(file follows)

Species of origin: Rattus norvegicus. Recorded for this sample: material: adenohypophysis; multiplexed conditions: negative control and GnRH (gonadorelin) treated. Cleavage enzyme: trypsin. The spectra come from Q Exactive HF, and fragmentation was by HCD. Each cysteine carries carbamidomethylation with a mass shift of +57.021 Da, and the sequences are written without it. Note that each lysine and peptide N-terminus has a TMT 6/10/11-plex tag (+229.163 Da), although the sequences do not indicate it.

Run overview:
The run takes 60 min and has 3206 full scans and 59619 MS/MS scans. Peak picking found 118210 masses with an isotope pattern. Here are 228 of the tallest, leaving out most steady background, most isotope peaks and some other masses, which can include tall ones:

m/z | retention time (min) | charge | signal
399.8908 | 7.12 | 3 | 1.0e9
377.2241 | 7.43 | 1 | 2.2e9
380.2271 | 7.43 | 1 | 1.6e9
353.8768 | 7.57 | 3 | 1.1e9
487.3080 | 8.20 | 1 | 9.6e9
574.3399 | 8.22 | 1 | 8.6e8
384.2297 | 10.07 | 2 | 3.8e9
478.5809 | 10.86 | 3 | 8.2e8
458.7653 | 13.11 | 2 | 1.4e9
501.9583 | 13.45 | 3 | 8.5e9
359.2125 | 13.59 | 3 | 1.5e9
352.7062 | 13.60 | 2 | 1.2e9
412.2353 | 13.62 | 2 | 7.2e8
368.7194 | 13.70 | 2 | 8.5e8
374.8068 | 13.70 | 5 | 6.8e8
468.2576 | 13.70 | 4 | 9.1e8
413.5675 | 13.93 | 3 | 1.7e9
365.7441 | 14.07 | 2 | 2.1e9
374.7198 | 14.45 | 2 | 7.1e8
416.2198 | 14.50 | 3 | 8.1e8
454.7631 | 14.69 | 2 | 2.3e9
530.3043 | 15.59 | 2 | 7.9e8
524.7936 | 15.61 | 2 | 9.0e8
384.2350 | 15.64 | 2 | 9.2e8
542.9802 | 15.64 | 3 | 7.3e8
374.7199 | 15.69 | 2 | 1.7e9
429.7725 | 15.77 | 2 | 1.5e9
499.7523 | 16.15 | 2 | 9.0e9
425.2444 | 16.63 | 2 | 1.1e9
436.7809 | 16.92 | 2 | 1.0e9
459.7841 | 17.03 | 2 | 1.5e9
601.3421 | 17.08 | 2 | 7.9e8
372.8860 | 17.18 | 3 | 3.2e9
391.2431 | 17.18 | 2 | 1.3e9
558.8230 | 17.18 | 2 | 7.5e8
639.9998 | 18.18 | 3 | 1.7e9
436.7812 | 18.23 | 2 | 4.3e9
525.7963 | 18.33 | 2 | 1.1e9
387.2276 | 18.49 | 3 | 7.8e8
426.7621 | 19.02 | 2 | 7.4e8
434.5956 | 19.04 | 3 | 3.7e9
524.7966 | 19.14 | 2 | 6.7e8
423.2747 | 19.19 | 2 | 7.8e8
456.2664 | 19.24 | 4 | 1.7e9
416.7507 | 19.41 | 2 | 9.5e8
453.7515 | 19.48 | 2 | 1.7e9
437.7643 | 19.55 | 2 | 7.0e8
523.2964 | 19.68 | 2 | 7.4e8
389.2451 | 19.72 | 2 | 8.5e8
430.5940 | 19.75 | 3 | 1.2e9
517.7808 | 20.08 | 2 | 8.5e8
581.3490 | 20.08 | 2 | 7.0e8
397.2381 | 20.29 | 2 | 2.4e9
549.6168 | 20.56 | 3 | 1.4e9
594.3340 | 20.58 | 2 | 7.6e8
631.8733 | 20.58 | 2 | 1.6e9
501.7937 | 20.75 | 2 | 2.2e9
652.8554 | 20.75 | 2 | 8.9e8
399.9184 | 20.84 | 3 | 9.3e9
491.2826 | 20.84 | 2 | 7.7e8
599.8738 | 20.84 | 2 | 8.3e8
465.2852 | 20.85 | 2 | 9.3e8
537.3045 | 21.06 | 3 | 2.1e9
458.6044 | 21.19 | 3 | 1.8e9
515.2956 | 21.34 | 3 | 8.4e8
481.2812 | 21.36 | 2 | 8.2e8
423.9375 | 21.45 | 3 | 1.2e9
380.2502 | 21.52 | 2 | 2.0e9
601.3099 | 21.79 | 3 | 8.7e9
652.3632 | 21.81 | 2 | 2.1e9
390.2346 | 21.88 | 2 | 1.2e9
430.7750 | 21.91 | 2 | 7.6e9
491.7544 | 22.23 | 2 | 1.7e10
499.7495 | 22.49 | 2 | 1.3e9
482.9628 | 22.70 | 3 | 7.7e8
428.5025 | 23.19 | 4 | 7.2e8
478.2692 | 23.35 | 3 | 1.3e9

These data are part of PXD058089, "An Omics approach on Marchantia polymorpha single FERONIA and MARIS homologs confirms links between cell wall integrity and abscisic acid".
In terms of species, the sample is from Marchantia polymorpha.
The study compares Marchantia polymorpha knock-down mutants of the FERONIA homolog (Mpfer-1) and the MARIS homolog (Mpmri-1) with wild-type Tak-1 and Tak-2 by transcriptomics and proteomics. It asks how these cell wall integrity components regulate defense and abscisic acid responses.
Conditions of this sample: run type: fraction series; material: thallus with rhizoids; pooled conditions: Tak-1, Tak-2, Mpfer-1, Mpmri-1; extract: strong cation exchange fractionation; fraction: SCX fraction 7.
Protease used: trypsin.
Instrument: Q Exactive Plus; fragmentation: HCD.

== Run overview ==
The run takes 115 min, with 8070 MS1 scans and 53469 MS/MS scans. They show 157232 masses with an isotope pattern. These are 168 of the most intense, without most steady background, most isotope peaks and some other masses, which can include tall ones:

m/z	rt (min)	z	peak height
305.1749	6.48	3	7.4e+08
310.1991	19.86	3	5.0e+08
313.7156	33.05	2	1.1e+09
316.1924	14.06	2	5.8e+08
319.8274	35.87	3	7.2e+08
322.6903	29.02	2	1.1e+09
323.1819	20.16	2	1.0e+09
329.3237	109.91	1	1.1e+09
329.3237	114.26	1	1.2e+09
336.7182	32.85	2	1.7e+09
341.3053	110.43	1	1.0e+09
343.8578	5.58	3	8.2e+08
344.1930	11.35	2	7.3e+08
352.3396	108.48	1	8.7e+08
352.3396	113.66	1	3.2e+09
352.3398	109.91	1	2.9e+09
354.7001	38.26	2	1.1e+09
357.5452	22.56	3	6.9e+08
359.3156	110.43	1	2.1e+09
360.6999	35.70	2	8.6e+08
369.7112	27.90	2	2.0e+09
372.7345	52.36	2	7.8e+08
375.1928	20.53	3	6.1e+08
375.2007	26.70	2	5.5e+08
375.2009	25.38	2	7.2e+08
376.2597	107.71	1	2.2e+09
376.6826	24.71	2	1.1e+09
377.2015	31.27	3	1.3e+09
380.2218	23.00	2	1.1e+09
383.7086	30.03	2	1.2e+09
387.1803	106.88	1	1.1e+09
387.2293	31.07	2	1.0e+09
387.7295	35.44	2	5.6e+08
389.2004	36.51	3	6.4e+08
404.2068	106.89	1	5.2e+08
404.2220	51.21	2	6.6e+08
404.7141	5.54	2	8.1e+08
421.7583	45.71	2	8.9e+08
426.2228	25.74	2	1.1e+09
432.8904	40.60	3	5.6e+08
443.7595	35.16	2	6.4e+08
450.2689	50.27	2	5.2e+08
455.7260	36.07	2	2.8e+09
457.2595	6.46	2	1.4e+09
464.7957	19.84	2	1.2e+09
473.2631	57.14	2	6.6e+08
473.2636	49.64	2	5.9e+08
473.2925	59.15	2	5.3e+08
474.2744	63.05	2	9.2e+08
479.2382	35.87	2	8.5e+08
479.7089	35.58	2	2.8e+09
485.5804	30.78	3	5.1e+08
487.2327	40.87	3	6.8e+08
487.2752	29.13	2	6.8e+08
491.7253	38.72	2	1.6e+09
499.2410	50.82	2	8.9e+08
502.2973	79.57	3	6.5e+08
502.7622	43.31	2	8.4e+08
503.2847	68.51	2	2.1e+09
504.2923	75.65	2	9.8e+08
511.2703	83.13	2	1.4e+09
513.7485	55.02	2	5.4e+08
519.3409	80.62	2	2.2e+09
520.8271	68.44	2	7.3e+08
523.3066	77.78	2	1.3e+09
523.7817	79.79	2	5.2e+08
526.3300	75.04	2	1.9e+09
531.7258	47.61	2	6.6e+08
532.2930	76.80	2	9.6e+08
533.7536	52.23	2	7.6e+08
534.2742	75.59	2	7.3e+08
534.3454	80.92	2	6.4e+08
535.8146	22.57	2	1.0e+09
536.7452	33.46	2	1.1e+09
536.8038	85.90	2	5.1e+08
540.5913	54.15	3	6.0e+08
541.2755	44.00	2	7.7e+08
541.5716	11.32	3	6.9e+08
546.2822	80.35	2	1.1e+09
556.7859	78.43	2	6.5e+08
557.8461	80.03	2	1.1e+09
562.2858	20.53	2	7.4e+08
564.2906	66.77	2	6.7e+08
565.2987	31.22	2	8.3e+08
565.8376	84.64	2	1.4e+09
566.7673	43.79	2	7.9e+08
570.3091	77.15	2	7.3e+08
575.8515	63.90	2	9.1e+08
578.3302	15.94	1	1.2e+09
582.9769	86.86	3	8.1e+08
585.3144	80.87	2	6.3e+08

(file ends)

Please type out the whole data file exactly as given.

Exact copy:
Species of origin: Rattus norvegicus. Recorded for this sample: material: adenohypophysis; multiplexed conditions: negative control and GnRH (gonadorelin) treated. Cleavage enzyme: trypsin. The spectra come from Q Exactive HF, and fragmentation was by HCD. Each cysteine carries carbamidomethylation with a mass shift of +57.021 Da, and the sequences are written without it. Note that each lysine and peptide N-terminus has a TMT 6/10/11-plex tag (+229.163 Da), although the sequences do not indicate it.

Run overview:
The run takes 60 min and has 3206 full scans and 59619 MS/MS scans. Peak picking found 118210 masses with an isotope pattern. Here are 228 of the tallest, leaving out most steady background, most isotope peaks and some other masses, which can include tall ones:

m/z | retention time (min) | charge | signal
399.8908 | 7.12 | 3 | 1.0e9
377.2241 | 7.43 | 1 | 2.2e9
380.2271 | 7.43 | 1 | 1.6e9
353.8768 | 7.57 | 3 | 1.1e9
487.3080 | 8.20 | 1 | 9.6e9
574.3399 | 8.22 | 1 | 8.6e8
384.2297 | 10.07 | 2 | 3.8e9
478.5809 | 10.86 | 3 | 8.2e8
458.7653 | 13.11 | 2 | 1.4e9
501.9583 | 13.45 | 3 | 8.5e9
359.2125 | 13.59 | 3 | 1.5e9
352.7062 | 13.60 | 2 | 1.2e9
412.2353 | 13.62 | 2 | 7.2e8
368.7194 | 13.70 | 2 | 8.5e8
374.8068 | 13.70 | 5 | 6.8e8
468.2576 | 13.70 | 4 | 9.1e8
413.5675 | 13.93 | 3 | 1.7e9
365.7441 | 14.07 | 2 | 2.1e9
374.7198 | 14.45 | 2 | 7.1e8
416.2198 | 14.50 | 3 | 8.1e8
454.7631 | 14.69 | 2 | 2.3e9
530.3043 | 15.59 | 2 | 7.9e8
524.7936 | 15.61 | 2 | 9.0e8
384.2350 | 15.64 | 2 | 9.2e8
542.9802 | 15.64 | 3 | 7.3e8
374.7199 | 15.69 | 2 | 1.7e9
429.7725 | 15.77 | 2 | 1.5e9
499.7523 | 16.15 | 2 | 9.0e9
425.2444 | 16.63 | 2 | 1.1e9
436.7809 | 16.92 | 2 | 1.0e9
459.7841 | 17.03 | 2 | 1.5e9
601.3421 | 17.08 | 2 | 7.9e8
372.8860 | 17.18 | 3 | 3.2e9
391.2431 | 17.18 | 2 | 1.3e9
558.8230 | 17.18 | 2 | 7.5e8
639.9998 | 18.18 | 3 | 1.7e9
436.7812 | 18.23 | 2 | 4.3e9
525.7963 | 18.33 | 2 | 1.1e9
387.2276 | 18.49 | 3 | 7.8e8
426.7621 | 19.02 | 2 | 7.4e8
434.5956 | 19.04 | 3 | 3.7e9
524.7966 | 19.14 | 2 | 6.7e8
423.2747 | 19.19 | 2 | 7.8e8
456.2664 | 19.24 | 4 | 1.7e9
416.7507 | 19.41 | 2 | 9.5e8
453.7515 | 19.48 | 2 | 1.7e9
437.7643 | 19.55 | 2 | 7.0e8
523.2964 | 19.68 | 2 | 7.4e8
389.2451 | 19.72 | 2 | 8.5e8
430.5940 | 19.75 | 3 | 1.2e9
517.7808 | 20.08 | 2 | 8.5e8
581.3490 | 20.08 | 2 | 7.0e8
397.2381 | 20.29 | 2 | 2.4e9
549.6168 | 20.56 | 3 | 1.4e9
594.3340 | 20.58 | 2 | 7.6e8
631.8733 | 20.58 | 2 | 1.6e9
501.7937 | 20.75 | 2 | 2.2e9
652.8554 | 20.75 | 2 | 8.9e8
399.9184 | 20.84 | 3 | 9.3e9
491.2826 | 20.84 | 2 | 7.7e8
599.8738 | 20.84 | 2 | 8.3e8
465.2852 | 20.85 | 2 | 9.3e8
537.3045 | 21.06 | 3 | 2.1e9
458.6044 | 21.19 | 3 | 1.8e9
515.2956 | 21.34 | 3 | 8.4e8
481.2812 | 21.36 | 2 | 8.2e8
423.9375 | 21.45 | 3 | 1.2e9
380.2502 | 21.52 | 2 | 2.0e9
601.3099 | 21.79 | 3 | 8.7e9
652.3632 | 21.81 | 2 | 2.1e9
390.2346 | 21.88 | 2 | 1.2e9
430.7750 | 21.91 | 2 | 7.6e9
491.7544 | 22.23 | 2 | 1.7e10
499.7495 | 22.49 | 2 | 1.3e9
482.9628 | 22.70 | 3 | 7.7e8
428.5025 | 23.19 | 4 | 7.2e8
478.2692 | 23.35 | 3 | 1.3e9

These data are part of PXD058089, "An Omics approach on Marchantia polymorpha single FERONIA and MARIS homologs confirms links between cell wall integrity and abscisic acid".
In terms of species, the sample is from Marchantia polymorpha.
The study compares Marchantia polymorpha knock-down mutants of the FERONIA homolog (Mpfer-1) and the MARIS homolog (Mpmri-1) with wild-type Tak-1 and Tak-2 by transcriptomics and proteomics. It asks how these cell wall integrity components regulate defense and abscisic acid responses.
Conditions of this sample: run type: fraction series; material: thallus with rhizoids; pooled conditions: Tak-1, Tak-2, Mpfer-1, Mpmri-1; extract: strong cation exchange fractionation; fraction: SCX fraction 7.
Protease used: trypsin.
Instrument: Q Exactive Plus; fragmentation: HCD.

== Run overview ==
The run takes 115 min, with 8070 MS1 scans and 53469 MS/MS scans. They show 157232 masses with an isotope pattern. These are 168 of the most intense, without most steady background, most isotope peaks and some other masses, which can include tall ones:

m/z	rt (min)	z	peak height
305.1749	6.48	3	7.4e+08
310.1991	19.86	3	5.0e+08
313.7156	33.05	2	1.1e+09
316.1924	14.06	2	5.8e+08
319.8274	35.87	3	7.2e+08
322.6903	29.02	2	1.1e+09
323.1819	20.16	2	1.0e+09
329.3237	109.91	1	1.1e+09
329.3237	114.26	1	1.2e+09
336.7182	32.85	2	1.7e+09
341.3053	110.43	1	1.0e+09
343.8578	5.58	3	8.2e+08
344.1930	11.35	2	7.3e+08
352.3396	108.48	1	8.7e+08
352.3396	113.66	1	3.2e+09
352.3398	109.91	1	2.9e+09
354.7001	38.26	2	1.1e+09
357.5452	22.56	3	6.9e+08
359.3156	110.43	1	2.1e+09
360.6999	35.70	2	8.6e+08
369.7112	27.90	2	2.0e+09
372.7345	52.36	2	7.8e+08
375.1928	20.53	3	6.1e+08
375.2007	26.70	2	5.5e+08
375.2009	25.38	2	7.2e+08
376.2597	107.71	1	2.2e+09
376.6826	24.71	2	1.1e+09
377.2015	31.27	3	1.3e+09
380.2218	23.00	2	1.1e+09
383.7086	30.03	2	1.2e+09
387.1803	106.88	1	1.1e+09
387.2293	31.07	2	1.0e+09
387.7295	35.44	2	5.6e+08
389.2004	36.51	3	6.4e+08
404.2068	106.89	1	5.2e+08
404.2220	51.21	2	6.6e+08
404.7141	5.54	2	8.1e+08
421.7583	45.71	2	8.9e+08
426.2228	25.74	2	1.1e+09
432.8904	40.60	3	5.6e+08
443.7595	35.16	2	6.4e+08
450.2689	50.27	2	5.2e+08
455.7260	36.07	2	2.8e+09
457.2595	6.46	2	1.4e+09
464.7957	19.84	2	1.2e+09
473.2631	57.14	2	6.6e+08
473.2636	49.64	2	5.9e+08
473.2925	59.15	2	5.3e+08
474.2744	63.05	2	9.2e+08
479.2382	35.87	2	8.5e+08
479.7089	35.58	2	2.8e+09
485.5804	30.78	3	5.1e+08
487.2327	40.87	3	6.8e+08
487.2752	29.13	2	6.8e+08
491.7253	38.72	2	1.6e+09
499.2410	50.82	2	8.9e+08
502.2973	79.57	3	6.5e+08
502.7622	43.31	2	8.4e+08
503.2847	68.51	2	2.1e+09
504.2923	75.65	2	9.8e+08
511.2703	83.13	2	1.4e+09
513.7485	55.02	2	5.4e+08
519.3409	80.62	2	2.2e+09
520.8271	68.44	2	7.3e+08
523.3066	77.78	2	1.3e+09
523.7817	79.79	2	5.2e+08
526.3300	75.04	2	1.9e+09
531.7258	47.61	2	6.6e+08
532.2930	76.80	2	9.6e+08
533.7536	52.23	2	7.6e+08
534.2742	75.59	2	7.3e+08
534.3454	80.92	2	6.4e+08
535.8146	22.57	2	1.0e+09
536.7452	33.46	2	1.1e+09
536.8038	85.90	2	5.1e+08
540.5913	54.15	3	6.0e+08
541.2755	44.00	2	7.7e+08
541.5716	11.32	3	6.9e+08
546.2822	80.35	2	1.1e+09
556.7859	78.43	2	6.5e+08
557.8461	80.03	2	1.1e+09
562.2858	20.53	2	7.4e+08
564.2906	66.77	2	6.7e+08
565.2987	31.22	2	8.3e+08
565.8376	84.64	2	1.4e+09
566.7673	43.79	2	7.9e+08
570.3091	77.15	2	7.3e+08
575.8515	63.90	2	9.1e+08
578.3302	15.94	1	1.2e+09
582.9769	86.86	3	8.1e+08
585.3144	80.87	2	6.3e+08